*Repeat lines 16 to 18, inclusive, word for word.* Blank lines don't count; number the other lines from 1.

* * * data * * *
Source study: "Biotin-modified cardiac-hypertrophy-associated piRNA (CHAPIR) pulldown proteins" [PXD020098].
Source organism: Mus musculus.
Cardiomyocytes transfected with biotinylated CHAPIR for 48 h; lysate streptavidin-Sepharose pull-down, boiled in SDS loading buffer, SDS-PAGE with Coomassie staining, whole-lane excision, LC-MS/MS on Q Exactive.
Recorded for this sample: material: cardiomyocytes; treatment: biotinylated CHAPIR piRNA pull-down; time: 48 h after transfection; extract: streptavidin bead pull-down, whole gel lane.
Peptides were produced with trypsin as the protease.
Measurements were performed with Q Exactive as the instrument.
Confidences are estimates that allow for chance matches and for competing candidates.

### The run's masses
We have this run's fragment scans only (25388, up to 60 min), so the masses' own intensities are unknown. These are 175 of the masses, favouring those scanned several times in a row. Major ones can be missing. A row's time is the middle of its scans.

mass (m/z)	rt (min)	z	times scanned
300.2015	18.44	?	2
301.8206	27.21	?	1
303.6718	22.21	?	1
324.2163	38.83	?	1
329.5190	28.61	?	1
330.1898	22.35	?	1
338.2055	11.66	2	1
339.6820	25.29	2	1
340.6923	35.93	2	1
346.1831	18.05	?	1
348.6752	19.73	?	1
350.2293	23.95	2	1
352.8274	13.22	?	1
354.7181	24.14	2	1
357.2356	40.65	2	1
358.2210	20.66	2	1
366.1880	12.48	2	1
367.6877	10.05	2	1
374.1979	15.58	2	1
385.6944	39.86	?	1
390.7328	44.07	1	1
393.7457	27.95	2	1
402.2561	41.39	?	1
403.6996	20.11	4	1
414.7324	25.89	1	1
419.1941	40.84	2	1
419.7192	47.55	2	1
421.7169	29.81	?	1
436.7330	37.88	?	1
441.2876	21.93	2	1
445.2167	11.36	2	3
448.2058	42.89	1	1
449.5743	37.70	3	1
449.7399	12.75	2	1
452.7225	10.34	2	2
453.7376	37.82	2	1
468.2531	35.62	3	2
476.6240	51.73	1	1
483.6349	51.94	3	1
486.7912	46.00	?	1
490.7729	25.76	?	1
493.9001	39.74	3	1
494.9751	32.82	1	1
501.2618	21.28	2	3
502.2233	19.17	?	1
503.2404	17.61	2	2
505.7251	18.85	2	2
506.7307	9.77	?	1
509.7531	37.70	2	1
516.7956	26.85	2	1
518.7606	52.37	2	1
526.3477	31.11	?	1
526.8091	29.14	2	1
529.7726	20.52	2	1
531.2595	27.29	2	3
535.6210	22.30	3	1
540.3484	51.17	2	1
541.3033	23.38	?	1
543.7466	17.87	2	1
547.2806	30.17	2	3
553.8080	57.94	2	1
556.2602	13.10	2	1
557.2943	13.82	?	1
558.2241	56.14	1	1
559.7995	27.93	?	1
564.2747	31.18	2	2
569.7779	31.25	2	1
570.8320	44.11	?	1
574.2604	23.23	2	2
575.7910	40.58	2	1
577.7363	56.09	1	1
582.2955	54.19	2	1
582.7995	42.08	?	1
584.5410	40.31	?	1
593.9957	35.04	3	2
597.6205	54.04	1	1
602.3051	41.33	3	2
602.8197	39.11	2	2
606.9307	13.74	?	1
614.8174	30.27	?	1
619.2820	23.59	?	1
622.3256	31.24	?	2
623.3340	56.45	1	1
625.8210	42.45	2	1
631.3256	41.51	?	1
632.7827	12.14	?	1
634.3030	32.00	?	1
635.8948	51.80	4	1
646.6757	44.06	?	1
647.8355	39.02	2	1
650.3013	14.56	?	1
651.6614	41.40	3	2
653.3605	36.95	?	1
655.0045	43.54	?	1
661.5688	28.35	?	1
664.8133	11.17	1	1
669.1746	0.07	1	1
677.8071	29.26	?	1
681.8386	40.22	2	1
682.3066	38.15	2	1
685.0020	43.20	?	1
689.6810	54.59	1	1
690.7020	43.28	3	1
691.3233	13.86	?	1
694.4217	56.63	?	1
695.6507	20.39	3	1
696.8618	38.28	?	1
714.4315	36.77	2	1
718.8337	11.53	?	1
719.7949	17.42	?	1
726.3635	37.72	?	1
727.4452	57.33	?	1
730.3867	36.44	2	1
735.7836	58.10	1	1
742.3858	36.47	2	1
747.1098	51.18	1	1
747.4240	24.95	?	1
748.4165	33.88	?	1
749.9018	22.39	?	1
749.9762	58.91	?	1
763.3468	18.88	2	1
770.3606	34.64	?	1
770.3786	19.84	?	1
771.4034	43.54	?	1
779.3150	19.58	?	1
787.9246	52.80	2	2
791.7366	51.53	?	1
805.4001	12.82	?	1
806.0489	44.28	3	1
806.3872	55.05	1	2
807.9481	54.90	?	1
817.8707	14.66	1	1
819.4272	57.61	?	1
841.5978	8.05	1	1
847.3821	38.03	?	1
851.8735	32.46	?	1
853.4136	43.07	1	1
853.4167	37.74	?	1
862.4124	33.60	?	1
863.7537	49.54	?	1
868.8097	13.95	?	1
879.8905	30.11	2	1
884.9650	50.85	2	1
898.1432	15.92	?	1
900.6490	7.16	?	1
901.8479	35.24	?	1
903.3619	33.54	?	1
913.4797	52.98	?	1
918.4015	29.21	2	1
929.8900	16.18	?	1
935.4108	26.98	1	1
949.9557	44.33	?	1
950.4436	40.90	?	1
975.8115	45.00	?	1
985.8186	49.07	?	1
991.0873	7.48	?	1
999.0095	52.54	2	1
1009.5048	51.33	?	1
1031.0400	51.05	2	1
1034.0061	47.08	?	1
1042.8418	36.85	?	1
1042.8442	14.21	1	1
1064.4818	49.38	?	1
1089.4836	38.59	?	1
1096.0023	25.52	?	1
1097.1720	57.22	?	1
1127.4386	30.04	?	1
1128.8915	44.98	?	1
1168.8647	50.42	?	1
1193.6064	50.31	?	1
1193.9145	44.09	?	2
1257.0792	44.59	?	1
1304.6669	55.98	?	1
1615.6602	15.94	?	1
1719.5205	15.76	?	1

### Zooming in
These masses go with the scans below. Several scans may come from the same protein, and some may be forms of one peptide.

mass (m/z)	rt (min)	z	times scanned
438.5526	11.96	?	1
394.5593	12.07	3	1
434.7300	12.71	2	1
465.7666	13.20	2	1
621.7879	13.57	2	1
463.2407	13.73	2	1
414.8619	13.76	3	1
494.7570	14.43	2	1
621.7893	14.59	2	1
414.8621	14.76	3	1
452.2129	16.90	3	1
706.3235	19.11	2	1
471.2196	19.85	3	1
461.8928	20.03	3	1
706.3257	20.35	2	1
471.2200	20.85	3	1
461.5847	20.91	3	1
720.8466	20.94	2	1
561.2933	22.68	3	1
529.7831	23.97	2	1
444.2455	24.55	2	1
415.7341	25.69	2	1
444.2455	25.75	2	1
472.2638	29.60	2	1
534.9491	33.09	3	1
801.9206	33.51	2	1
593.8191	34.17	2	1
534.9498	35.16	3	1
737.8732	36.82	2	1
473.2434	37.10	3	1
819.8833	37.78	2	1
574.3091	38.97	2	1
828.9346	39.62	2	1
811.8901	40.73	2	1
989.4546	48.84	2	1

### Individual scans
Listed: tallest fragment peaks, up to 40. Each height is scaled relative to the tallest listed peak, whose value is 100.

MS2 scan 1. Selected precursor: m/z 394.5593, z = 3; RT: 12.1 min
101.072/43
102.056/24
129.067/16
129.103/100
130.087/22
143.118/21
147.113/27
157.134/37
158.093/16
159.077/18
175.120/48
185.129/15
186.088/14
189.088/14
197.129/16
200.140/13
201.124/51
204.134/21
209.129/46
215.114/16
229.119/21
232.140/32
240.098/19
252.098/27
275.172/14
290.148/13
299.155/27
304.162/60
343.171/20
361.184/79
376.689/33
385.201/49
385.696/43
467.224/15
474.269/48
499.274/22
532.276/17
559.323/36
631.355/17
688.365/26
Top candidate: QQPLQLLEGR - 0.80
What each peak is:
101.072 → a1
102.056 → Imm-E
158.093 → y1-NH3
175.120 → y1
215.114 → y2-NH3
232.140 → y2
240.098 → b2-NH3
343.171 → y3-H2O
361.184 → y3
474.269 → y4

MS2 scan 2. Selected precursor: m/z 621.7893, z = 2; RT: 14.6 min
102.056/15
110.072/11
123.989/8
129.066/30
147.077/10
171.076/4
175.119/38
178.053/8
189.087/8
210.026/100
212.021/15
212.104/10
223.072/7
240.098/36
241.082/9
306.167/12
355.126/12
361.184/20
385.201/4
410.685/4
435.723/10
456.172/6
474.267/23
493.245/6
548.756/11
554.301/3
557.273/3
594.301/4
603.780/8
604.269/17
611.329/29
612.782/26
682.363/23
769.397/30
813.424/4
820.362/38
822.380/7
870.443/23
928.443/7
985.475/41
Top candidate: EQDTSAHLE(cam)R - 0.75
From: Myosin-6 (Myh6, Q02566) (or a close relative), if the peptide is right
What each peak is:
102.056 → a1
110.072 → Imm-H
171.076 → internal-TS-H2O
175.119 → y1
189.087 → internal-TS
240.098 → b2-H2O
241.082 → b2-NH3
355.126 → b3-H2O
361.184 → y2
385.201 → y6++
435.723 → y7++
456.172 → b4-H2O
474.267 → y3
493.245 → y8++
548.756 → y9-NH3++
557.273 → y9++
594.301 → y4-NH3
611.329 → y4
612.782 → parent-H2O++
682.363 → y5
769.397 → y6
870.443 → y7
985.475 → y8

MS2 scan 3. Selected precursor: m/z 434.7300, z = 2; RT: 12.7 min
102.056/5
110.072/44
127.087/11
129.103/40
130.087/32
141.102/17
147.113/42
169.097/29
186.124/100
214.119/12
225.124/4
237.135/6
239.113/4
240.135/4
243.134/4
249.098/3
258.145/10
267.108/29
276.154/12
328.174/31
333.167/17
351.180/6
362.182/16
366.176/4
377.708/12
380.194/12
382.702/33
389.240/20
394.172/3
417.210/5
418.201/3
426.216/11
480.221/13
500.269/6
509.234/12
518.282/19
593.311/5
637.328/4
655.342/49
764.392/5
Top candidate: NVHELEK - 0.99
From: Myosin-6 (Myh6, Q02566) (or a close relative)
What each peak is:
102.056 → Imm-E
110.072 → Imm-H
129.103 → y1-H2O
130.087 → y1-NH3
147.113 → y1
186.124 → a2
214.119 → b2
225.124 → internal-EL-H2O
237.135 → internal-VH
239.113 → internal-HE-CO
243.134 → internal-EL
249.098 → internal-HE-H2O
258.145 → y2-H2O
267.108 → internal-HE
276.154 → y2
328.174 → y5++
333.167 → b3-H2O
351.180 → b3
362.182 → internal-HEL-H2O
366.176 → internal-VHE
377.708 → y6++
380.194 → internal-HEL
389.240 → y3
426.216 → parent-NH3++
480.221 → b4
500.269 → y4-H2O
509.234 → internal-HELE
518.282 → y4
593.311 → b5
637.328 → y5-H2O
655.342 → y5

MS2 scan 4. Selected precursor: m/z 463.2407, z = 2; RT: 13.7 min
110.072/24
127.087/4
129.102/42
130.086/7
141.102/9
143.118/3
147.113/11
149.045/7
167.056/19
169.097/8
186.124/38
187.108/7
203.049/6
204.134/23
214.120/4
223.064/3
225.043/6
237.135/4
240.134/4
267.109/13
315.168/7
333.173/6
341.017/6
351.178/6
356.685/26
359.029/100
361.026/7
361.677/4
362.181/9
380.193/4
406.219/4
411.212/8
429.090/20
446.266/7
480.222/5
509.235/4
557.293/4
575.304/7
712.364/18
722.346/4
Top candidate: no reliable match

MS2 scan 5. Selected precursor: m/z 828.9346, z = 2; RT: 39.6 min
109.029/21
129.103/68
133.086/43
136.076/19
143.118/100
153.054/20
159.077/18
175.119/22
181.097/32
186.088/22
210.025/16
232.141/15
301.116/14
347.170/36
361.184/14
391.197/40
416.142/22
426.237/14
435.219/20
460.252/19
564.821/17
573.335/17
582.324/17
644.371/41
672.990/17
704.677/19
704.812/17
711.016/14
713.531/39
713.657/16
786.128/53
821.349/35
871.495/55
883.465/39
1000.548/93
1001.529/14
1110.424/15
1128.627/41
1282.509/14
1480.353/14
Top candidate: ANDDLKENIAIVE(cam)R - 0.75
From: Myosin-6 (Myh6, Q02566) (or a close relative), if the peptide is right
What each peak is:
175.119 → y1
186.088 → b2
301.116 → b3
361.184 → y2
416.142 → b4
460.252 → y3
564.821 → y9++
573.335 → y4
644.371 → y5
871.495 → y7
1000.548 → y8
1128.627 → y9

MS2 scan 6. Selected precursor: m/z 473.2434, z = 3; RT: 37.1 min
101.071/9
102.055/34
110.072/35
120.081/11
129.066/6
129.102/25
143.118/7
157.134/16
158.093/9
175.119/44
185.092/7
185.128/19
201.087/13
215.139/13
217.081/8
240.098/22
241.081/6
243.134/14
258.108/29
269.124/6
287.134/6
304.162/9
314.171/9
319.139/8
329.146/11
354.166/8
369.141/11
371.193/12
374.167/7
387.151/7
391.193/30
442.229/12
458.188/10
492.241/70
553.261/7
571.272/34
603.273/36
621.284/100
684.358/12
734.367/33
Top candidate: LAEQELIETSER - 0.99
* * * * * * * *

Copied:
330.1898	22.35	?	1
338.2055	11.66	2	1
339.6820	25.29	2	1